Wednesday, February 26 2020


Much work to be done to end violence against women and girls

Update: February, 08/2018 - 13:38
Singer Duy Khoa (middle) and the youth are among more than 1,000 people participated in the Zumba Festival "Love’s steps" held in the Thống Nhất Park, Hà Nội last December to call for an end for violence against women and girls in Việt Nam. — Photo Courtesy of the UNFPA
Viet Nam News

By Elisa Fernandez and Astrid Bant*

Last month a Vietnamese woman in Hà Nội was attacked and set on fire by her foreign ex-boyfriend, who allegedly threw petrol at her, leaving her in critical condition with life-threatening burns. This shocking news is a painful reminder of the universality of the issue: there is no safe space from gender-based violence. The #MeToo movement around the world has underscored the widespread prevalence of sexual abuse and violence.

Although a case like this might sound extreme, it reaffirms that violence against women in Việt Nam is also far too common. The national study, conducted in 2010, found that two out of three ever-married women experienced violence in their lifetimes. Roughly 50 per cent of victims did not tell anyone about the violence they endured and 87 per cent did not seek help from public services. In addition, recent small-scale studies show a high prevalence of different forms of violence against women and girls in Việt Nam, including among youth in dating relationships.

Such violence is deeply rooted in gender inequality, discrimination, harmful cultural and social norms, and remains one of the most significant barriers to women’s equality. As we see from the case above, it also causes harmful and lasting consequences for victims, families, and communities. Therefore, addressing the underlying power imbalance is critical to ending the violence. The bottom line is that gender-based violence is not inevitable, and we all must commit to zero tolerance for any form of violence.

Việt Nam and many other countries have legislation to address violence against women and girls, although we know that implementation is often the challenge. Even where services for violence survivors are available, they often fall short of providing meaningful and relevant support. Recent studies, supported by the UN, such as Trial of Rape: Understanding the criminal justice system response to sexual violence in Thailand and Viet Nam, and Women’s Justice Perception Study: Access to criminal justice by women subjected to violence, indicate that survivors find it difficult to seek protection and redress through the current justice response, including having their cases taken seriously and their privacy respected.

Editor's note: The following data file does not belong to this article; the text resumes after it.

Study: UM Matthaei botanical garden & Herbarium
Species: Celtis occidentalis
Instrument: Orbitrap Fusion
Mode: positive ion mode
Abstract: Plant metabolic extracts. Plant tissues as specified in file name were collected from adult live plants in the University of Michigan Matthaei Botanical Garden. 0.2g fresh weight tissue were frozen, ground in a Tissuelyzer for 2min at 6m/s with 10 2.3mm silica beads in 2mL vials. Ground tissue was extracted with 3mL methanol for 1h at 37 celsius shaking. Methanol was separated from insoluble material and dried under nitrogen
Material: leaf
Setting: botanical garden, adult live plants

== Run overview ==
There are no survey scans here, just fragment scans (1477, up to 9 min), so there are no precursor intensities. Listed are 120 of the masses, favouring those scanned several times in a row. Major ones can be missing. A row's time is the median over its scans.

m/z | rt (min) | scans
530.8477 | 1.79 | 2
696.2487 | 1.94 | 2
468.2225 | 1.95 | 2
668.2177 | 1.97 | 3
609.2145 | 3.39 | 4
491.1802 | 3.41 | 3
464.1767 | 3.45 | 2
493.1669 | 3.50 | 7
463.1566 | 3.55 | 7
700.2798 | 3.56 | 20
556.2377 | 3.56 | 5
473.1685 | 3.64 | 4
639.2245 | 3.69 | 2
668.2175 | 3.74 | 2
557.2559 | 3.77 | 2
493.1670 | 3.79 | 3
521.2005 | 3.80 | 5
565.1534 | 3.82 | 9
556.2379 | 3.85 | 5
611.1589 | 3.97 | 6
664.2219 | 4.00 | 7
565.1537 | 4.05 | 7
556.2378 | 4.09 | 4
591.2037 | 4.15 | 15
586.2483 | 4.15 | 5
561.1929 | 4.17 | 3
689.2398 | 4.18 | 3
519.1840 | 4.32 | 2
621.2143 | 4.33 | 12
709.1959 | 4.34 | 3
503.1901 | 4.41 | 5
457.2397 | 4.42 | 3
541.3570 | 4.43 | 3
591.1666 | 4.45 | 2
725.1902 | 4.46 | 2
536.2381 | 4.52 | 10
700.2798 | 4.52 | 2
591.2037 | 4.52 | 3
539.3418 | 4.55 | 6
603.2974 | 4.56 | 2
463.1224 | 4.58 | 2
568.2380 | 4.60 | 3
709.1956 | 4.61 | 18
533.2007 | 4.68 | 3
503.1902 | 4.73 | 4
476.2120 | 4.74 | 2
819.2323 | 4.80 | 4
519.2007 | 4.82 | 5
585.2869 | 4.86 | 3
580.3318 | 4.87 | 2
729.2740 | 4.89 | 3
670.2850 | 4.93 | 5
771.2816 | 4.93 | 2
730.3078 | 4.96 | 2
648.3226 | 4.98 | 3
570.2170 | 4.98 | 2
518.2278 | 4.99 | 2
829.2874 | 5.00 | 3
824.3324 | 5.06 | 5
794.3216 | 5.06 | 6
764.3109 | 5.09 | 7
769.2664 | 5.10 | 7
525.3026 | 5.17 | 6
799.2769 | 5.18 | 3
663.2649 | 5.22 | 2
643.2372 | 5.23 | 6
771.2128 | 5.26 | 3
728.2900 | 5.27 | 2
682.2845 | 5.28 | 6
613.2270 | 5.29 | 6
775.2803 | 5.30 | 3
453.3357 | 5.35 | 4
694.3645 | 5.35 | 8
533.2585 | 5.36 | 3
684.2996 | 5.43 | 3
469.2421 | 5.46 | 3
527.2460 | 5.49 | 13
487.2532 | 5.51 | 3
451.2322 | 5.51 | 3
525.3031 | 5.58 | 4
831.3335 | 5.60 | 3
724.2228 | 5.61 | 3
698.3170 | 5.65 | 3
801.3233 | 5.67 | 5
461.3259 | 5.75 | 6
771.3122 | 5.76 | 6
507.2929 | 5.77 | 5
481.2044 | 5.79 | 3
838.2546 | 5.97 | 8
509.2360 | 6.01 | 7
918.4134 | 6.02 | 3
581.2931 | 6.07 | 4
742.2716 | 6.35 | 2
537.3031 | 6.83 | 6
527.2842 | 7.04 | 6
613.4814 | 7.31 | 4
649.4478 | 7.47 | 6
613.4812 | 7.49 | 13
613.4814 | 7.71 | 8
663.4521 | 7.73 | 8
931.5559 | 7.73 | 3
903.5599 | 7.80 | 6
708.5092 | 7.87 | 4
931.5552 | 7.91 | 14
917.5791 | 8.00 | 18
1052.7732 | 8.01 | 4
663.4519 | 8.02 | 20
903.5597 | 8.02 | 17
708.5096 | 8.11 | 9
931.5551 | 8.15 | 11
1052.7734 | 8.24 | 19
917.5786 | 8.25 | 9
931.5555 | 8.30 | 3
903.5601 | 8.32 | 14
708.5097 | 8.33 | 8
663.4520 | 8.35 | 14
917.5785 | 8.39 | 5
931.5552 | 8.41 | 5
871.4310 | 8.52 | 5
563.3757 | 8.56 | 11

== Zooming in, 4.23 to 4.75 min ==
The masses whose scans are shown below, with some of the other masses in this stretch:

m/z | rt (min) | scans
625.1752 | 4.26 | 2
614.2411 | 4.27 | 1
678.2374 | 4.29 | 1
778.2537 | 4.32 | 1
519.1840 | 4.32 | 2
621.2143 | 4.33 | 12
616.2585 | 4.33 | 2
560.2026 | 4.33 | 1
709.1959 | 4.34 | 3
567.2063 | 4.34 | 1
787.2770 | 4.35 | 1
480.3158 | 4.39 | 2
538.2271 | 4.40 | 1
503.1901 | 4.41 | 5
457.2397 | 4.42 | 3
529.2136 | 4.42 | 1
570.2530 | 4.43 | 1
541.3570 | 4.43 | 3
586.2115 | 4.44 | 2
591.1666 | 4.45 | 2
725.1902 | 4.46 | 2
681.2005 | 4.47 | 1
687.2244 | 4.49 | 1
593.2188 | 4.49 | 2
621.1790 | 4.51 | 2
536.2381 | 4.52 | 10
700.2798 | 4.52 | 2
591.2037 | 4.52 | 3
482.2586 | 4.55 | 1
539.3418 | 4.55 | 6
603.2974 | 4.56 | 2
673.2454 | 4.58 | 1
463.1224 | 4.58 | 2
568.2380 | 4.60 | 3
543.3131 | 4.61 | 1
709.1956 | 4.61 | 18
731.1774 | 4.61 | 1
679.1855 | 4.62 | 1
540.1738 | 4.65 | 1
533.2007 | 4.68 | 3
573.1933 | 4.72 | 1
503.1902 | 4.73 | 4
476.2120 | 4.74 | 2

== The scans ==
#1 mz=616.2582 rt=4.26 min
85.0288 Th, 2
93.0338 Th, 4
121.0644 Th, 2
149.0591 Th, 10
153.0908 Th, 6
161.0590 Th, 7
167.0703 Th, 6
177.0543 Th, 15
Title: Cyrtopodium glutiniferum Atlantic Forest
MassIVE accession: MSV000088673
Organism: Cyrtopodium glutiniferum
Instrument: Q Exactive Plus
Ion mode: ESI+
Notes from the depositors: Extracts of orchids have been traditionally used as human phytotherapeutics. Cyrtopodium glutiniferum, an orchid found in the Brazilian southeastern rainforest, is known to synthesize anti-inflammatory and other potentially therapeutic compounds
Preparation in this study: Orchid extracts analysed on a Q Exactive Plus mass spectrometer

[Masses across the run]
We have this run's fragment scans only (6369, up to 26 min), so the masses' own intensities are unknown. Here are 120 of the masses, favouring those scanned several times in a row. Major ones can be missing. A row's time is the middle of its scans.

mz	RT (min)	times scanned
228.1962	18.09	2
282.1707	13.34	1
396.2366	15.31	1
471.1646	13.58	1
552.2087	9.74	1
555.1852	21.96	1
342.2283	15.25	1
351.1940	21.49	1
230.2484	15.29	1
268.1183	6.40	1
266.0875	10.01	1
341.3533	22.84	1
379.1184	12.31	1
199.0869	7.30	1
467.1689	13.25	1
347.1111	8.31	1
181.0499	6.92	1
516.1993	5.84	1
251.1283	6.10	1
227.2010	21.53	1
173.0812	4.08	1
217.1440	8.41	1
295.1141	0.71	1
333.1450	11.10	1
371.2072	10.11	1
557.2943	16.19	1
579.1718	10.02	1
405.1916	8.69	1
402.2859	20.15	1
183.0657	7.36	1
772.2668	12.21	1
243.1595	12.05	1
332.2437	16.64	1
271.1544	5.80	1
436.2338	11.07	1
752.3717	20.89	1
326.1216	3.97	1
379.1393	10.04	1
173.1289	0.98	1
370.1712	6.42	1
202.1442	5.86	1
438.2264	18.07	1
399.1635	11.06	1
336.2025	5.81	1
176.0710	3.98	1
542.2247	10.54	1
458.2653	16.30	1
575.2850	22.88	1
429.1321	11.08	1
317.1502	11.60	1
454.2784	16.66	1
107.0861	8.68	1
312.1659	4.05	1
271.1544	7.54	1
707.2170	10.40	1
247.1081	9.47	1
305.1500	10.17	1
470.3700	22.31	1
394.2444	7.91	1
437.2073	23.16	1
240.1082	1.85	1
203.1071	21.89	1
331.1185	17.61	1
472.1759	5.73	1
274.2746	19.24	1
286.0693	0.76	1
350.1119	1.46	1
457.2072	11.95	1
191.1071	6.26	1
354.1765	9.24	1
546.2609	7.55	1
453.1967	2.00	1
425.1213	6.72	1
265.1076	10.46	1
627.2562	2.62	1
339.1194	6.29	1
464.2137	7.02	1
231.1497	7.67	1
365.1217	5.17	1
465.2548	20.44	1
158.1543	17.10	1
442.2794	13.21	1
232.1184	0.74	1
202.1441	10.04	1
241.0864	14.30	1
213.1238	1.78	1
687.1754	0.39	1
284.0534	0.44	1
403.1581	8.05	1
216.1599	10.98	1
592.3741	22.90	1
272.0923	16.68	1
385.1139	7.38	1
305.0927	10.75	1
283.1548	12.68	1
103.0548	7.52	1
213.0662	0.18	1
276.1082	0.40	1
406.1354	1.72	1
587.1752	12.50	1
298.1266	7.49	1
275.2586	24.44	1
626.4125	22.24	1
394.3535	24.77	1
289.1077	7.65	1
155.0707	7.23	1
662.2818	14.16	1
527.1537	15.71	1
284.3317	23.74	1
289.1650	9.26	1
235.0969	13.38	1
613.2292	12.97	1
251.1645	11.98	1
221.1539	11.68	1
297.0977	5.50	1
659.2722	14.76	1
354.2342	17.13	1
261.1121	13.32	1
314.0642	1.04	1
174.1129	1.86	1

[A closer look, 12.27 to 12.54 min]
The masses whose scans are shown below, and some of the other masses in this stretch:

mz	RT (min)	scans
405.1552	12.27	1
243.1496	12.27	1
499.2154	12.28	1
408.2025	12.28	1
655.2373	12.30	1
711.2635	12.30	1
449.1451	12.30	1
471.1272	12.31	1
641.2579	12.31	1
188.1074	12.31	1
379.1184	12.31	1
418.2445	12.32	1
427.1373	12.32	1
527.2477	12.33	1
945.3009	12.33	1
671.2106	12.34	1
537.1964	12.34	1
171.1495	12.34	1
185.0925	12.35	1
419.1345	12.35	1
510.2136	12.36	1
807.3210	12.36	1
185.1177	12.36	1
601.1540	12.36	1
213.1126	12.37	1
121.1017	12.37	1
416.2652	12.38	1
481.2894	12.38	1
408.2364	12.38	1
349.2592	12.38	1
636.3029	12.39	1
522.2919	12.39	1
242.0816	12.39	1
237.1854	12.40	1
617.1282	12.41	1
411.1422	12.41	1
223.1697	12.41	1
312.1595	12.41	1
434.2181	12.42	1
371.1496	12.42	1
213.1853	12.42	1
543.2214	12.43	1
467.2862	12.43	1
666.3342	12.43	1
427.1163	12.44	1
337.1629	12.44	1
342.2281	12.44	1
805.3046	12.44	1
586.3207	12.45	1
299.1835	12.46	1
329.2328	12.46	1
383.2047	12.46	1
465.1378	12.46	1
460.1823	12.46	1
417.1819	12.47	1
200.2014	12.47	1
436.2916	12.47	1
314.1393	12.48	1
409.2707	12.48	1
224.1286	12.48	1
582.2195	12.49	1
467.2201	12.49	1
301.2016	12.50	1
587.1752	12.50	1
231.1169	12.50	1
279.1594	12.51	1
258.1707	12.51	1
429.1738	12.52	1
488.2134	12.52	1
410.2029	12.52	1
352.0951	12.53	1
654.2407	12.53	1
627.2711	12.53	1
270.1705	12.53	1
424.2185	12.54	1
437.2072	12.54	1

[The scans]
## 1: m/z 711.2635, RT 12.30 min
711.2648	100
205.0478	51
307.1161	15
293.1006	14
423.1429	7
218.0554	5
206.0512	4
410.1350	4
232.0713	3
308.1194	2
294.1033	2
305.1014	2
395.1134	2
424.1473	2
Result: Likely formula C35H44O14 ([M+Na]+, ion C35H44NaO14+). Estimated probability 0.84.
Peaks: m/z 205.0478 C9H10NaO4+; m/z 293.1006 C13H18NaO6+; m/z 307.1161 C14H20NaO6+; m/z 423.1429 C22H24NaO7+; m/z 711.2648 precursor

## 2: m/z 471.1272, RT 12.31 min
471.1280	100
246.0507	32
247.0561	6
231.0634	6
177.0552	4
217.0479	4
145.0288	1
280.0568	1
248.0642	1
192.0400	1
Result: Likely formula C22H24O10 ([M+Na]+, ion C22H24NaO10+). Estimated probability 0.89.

Responding to this gap in implementation, the United Nations in Việt Nam launched a new programme last November, with the Vietnamese government, as part of the global Joint Programme on Essential Services for Women and Girls Subject to Violence. This Programme provides technical assistance to develop a holistic, multi-sectoral response mechanism with violence survivors’ rights and safety as its highest priority. It will also look at how the quality and coordination of services across health, justice, policing and social services can be improved, particularly from the user’s point of view. At the same time, the Programme will enhance the justice sector response to hold perpetrators accountable and send a clear message that any violence against women and girls is unacceptable.

The good news is, compared to the cost of inaction, providing essential services to respond to violence against women does not cost much. On the other hand, according to a 2013 study by UN Women, loss of overall productivity, out of pocket expenditures and lost earnings, resulting from violence against women, can add up to as much as 3.2 per cent of Viet Nam’s GDP.

UN Women and UNFPA remain committed to join hands with Việt Nam to move towards implementation of laws and policies to end violence against women once and for all. Each case of violence, like the recent one we’ve all seen in the news, is one case too many. Each is a painful reminder that much work still needs to be done. In line with the 2030 Agenda for Sustainable Development, we must all strive for a world that leaves no one behind under the threat of violence.

*Elisa Fernandez is the Head of Office of UN Women and Astrid Bant is the Country Representative of the United Nations Population Fund (UNFPA) in Việt Nam.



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